Planting at New Covent Garden Market by the Fruiterers Livery Company will provide natural habitat for rare butterfly species

New Covent Garden Market is based in Nine Elms, south-west London

New Covent Garden Market is based in Nine Elms, south-west London

The Worshipful Company of Fruiterers has planted a symbolic nine elms in the London area of Nine Elms, to mark a visit by its liverymen to New Covent Garden Market.

The trees were planted on a rewilding site to be known as the Butterfly Garden close to the entrance of the UK’s largest wholesale market for fruit, vegetables and flowers.

They will not only add to the diversity and sustainability of the environment in Nine Elms, London’s newest district situated on the south bank of the River Thames between Vauxhall and Battersea, but will also eventually play their natural role as host trees in the breeding cycle of one of the country’s threatened butterflies, the White-letter Hairstreak.

The elms were propagated and grown in Worcestershire, by Frank P Matthews, one of the largest tree-growing nurseries in the UK, which supplies elms across the country, primarily to conservation groups.

Managing director Nick Dunn said: “Elms were such an important part of the UK landscape in years past. Dutch Elm Disease (DED) was devastating for elms here in the 60s and 70s and consequently, a number of breeding programmes were established in Europe to develop a high degree of resistance to the disease.”

Many of these hybrids have been extremely successful, according to Dunn. “Our nursery has propagated two of these varieties, both of which are highly resistant to DED now and we believe they will continue to be resistant.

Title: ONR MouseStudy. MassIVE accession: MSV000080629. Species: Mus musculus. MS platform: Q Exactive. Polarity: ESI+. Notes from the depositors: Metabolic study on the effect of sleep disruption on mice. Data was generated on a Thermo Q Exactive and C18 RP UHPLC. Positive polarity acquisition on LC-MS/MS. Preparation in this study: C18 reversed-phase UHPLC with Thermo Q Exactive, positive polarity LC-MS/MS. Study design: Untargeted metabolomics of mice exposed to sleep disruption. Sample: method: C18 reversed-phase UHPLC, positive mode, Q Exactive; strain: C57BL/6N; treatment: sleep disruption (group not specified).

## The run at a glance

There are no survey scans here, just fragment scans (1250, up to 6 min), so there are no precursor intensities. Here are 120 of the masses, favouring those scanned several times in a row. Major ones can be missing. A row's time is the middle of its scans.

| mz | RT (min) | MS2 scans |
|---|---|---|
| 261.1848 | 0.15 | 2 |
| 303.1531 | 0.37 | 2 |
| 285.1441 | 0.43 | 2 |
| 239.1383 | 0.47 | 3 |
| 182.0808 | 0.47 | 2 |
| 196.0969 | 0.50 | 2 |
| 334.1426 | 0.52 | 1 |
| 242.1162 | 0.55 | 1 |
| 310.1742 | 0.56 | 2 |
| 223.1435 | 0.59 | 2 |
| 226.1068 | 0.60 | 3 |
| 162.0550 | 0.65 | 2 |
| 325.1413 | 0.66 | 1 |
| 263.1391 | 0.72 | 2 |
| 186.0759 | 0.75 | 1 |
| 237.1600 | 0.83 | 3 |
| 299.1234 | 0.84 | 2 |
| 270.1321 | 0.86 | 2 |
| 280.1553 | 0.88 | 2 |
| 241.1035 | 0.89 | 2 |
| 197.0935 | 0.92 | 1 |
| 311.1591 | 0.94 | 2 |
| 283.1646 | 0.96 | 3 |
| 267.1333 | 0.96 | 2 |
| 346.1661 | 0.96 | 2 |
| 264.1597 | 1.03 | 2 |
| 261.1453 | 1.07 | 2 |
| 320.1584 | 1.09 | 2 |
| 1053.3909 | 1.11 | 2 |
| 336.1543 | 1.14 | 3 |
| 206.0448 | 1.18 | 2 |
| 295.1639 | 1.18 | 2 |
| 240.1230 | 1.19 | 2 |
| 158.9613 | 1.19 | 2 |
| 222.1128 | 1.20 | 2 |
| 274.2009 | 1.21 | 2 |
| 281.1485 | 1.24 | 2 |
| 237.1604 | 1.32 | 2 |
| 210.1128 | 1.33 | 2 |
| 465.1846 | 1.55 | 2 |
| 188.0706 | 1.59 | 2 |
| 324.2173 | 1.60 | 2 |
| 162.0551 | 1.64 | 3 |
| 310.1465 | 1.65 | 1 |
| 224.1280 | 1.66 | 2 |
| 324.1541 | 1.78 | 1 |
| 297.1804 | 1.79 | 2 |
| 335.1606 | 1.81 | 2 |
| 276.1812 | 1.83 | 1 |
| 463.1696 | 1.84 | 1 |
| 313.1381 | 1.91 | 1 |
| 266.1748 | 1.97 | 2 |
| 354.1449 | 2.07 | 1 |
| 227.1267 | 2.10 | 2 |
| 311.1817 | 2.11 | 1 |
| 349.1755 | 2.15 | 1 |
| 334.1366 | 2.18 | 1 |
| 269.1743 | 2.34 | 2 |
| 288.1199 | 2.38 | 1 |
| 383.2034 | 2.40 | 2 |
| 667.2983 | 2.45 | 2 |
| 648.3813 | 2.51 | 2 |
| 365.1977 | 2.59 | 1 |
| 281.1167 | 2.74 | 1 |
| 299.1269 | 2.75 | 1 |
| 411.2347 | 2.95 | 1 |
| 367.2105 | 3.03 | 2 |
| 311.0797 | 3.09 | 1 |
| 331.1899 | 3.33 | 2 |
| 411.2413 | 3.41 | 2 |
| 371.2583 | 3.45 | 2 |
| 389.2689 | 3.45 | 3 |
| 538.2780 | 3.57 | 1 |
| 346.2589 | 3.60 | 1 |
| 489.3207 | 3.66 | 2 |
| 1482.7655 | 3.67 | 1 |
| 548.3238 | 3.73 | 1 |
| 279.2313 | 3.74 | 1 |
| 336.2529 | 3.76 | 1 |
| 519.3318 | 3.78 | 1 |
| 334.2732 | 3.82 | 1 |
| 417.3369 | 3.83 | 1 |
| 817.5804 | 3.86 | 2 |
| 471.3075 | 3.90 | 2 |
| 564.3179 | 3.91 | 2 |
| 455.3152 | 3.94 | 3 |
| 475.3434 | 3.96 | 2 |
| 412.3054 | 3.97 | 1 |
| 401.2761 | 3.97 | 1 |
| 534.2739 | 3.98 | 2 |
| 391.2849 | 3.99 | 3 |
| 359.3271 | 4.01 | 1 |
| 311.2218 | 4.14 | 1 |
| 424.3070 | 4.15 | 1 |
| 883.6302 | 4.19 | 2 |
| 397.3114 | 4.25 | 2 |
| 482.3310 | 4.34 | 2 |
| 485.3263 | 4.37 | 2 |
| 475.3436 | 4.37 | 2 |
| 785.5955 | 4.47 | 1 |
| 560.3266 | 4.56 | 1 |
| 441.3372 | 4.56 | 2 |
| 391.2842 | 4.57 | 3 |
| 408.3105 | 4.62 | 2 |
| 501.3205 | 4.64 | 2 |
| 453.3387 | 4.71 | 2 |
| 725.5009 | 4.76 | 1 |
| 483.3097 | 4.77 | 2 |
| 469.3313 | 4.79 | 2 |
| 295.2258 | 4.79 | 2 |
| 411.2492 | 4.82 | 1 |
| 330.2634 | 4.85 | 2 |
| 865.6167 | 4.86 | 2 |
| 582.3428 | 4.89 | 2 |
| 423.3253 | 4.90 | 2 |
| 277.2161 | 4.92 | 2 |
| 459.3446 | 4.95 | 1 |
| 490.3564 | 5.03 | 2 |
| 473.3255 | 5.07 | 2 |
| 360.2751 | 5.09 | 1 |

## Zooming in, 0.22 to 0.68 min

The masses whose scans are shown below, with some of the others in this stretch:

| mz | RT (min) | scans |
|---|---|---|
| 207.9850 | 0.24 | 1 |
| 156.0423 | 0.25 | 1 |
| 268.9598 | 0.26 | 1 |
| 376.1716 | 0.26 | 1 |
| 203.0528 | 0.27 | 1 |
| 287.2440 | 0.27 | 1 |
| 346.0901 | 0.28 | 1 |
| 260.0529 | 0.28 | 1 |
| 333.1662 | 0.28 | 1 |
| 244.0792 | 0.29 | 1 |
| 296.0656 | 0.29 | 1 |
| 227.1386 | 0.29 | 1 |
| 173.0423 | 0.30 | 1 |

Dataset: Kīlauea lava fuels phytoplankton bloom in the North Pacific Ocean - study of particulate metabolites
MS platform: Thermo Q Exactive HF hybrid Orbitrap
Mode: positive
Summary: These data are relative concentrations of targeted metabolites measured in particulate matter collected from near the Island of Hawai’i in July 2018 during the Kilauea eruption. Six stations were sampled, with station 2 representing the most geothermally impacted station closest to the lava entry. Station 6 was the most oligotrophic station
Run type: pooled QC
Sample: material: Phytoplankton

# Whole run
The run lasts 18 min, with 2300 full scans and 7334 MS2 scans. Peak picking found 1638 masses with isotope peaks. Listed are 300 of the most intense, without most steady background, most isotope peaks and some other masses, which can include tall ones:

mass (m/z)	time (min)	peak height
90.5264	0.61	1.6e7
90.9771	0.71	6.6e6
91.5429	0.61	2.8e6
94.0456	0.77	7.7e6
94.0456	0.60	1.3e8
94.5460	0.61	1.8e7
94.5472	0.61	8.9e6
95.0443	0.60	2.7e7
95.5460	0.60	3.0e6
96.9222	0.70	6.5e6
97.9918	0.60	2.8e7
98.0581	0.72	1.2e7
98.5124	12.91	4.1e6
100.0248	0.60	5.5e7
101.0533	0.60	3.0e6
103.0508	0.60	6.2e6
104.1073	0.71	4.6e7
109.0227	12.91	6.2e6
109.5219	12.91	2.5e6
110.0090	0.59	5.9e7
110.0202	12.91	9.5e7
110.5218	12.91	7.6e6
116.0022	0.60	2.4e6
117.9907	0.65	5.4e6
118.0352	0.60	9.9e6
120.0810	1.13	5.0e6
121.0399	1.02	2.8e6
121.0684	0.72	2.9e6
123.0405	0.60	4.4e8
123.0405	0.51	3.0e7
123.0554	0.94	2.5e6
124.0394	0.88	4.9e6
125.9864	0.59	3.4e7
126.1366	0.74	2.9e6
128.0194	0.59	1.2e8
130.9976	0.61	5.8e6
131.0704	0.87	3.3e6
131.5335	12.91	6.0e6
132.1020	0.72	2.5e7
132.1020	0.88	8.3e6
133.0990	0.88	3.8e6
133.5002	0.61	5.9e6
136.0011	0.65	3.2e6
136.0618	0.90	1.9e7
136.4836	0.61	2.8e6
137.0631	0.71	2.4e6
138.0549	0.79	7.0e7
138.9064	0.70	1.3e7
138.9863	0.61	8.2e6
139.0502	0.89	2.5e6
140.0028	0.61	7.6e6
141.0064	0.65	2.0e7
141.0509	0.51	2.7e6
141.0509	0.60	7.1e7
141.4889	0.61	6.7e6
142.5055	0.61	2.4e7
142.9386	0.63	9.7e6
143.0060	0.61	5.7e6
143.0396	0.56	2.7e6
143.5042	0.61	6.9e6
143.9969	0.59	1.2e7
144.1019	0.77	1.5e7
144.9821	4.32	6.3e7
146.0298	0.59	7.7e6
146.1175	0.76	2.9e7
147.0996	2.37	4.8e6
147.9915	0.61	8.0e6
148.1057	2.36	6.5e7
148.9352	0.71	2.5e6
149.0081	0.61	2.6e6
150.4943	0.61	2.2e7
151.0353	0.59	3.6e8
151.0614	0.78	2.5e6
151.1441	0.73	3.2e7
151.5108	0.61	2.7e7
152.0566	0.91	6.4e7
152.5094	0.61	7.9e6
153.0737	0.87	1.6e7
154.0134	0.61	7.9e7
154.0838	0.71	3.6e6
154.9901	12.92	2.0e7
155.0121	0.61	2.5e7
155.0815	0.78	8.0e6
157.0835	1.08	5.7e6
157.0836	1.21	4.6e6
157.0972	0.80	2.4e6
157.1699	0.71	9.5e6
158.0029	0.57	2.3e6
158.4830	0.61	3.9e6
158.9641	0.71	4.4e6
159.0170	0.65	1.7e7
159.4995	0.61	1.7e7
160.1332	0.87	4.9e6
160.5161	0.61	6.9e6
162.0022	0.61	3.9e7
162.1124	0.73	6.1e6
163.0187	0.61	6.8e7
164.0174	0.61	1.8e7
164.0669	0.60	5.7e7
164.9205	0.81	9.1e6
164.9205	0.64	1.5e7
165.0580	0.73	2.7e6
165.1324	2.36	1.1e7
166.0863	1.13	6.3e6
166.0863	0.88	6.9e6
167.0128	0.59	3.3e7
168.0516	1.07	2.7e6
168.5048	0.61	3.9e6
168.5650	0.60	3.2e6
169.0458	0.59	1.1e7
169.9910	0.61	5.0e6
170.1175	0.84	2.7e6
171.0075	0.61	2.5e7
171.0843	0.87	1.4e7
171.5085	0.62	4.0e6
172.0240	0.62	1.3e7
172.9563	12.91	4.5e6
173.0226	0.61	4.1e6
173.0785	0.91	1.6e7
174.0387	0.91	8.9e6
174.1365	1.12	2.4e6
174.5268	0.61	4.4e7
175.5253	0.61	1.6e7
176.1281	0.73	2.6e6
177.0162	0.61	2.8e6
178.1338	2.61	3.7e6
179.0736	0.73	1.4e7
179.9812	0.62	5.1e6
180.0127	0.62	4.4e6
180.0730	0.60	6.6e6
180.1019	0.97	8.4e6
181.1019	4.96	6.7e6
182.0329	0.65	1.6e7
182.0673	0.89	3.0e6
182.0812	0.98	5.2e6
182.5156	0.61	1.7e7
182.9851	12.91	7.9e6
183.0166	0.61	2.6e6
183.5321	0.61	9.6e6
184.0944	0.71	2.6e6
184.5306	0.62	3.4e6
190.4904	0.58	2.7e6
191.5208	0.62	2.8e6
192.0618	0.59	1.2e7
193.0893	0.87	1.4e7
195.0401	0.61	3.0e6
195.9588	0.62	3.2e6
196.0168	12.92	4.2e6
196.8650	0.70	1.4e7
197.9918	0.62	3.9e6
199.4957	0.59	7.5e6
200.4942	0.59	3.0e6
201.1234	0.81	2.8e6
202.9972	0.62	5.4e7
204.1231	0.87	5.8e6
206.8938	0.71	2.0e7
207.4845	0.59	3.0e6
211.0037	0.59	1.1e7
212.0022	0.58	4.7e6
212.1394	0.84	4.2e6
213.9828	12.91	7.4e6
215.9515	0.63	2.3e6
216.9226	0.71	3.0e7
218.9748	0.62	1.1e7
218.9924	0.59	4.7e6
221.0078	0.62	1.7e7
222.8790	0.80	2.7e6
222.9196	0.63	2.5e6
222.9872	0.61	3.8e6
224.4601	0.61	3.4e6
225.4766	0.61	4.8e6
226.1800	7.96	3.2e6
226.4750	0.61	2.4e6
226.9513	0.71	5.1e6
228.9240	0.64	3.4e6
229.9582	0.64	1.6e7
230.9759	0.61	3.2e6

“Both of them – ‘Nanguen’ (selling name LUTЀCE) and Wingham – will be planted in Nine Elms. There have been a lot of new elms planted in the UK in recent years, but not that many in London and of course, it’s particularly apt that we can plant nine elms in Nine Elms.”

Both Wingham and Nanguen are known to host the WLH butterfly, which was also threatened as a species by DED.

The discovery of the White-letter Hairstreak on Nanguen was significant as the tree has a very different periodicity from the reputedly favourite native host, wych elm, suggesting the insect is adaptable and could breed on other high-resistance cultivars.

Hampshire butterfly conservationist Andrew Brookes said the planting in Nine Elms adds to others in the local area, as ‘New Horizon’ elms at Vauxhall Pleasure Gardens host the White-letter Hairstreak, as do wych elms at Battersea Park and, across the river, at Middle Temple Gardens.

There are also nine elms once more on nearby Nine Elms Lane opposite the US Embassy after Wandsworth Council planted two young elms to replace the missing two, back in January 2019.

Laurence Olins, Master of the Worshipful Company of Fruiterers, who made the ceremonial planting of the ninth elm at New Covent Garden Market on 22 June said the livery company was delighted to be making such a relevant and potentially momentous donation to the country’s largest horticultural wholesale market.

“This Market has been central to the food supply chain in London for more than 800 years and it was where I cut my own teeth in the fruit and vegetable industry,” said Olins.

“It now lies at the heart of London’s newest district and is being redeveloped to retain its position a long way into the future and there could be nowhere more appropriate than here for us to plant these trees and hopefully restore a lost butterfly population in central London.

“As fruit and vegetable specialists, we understand the vital role that insects play in the sustainability of our production environments.”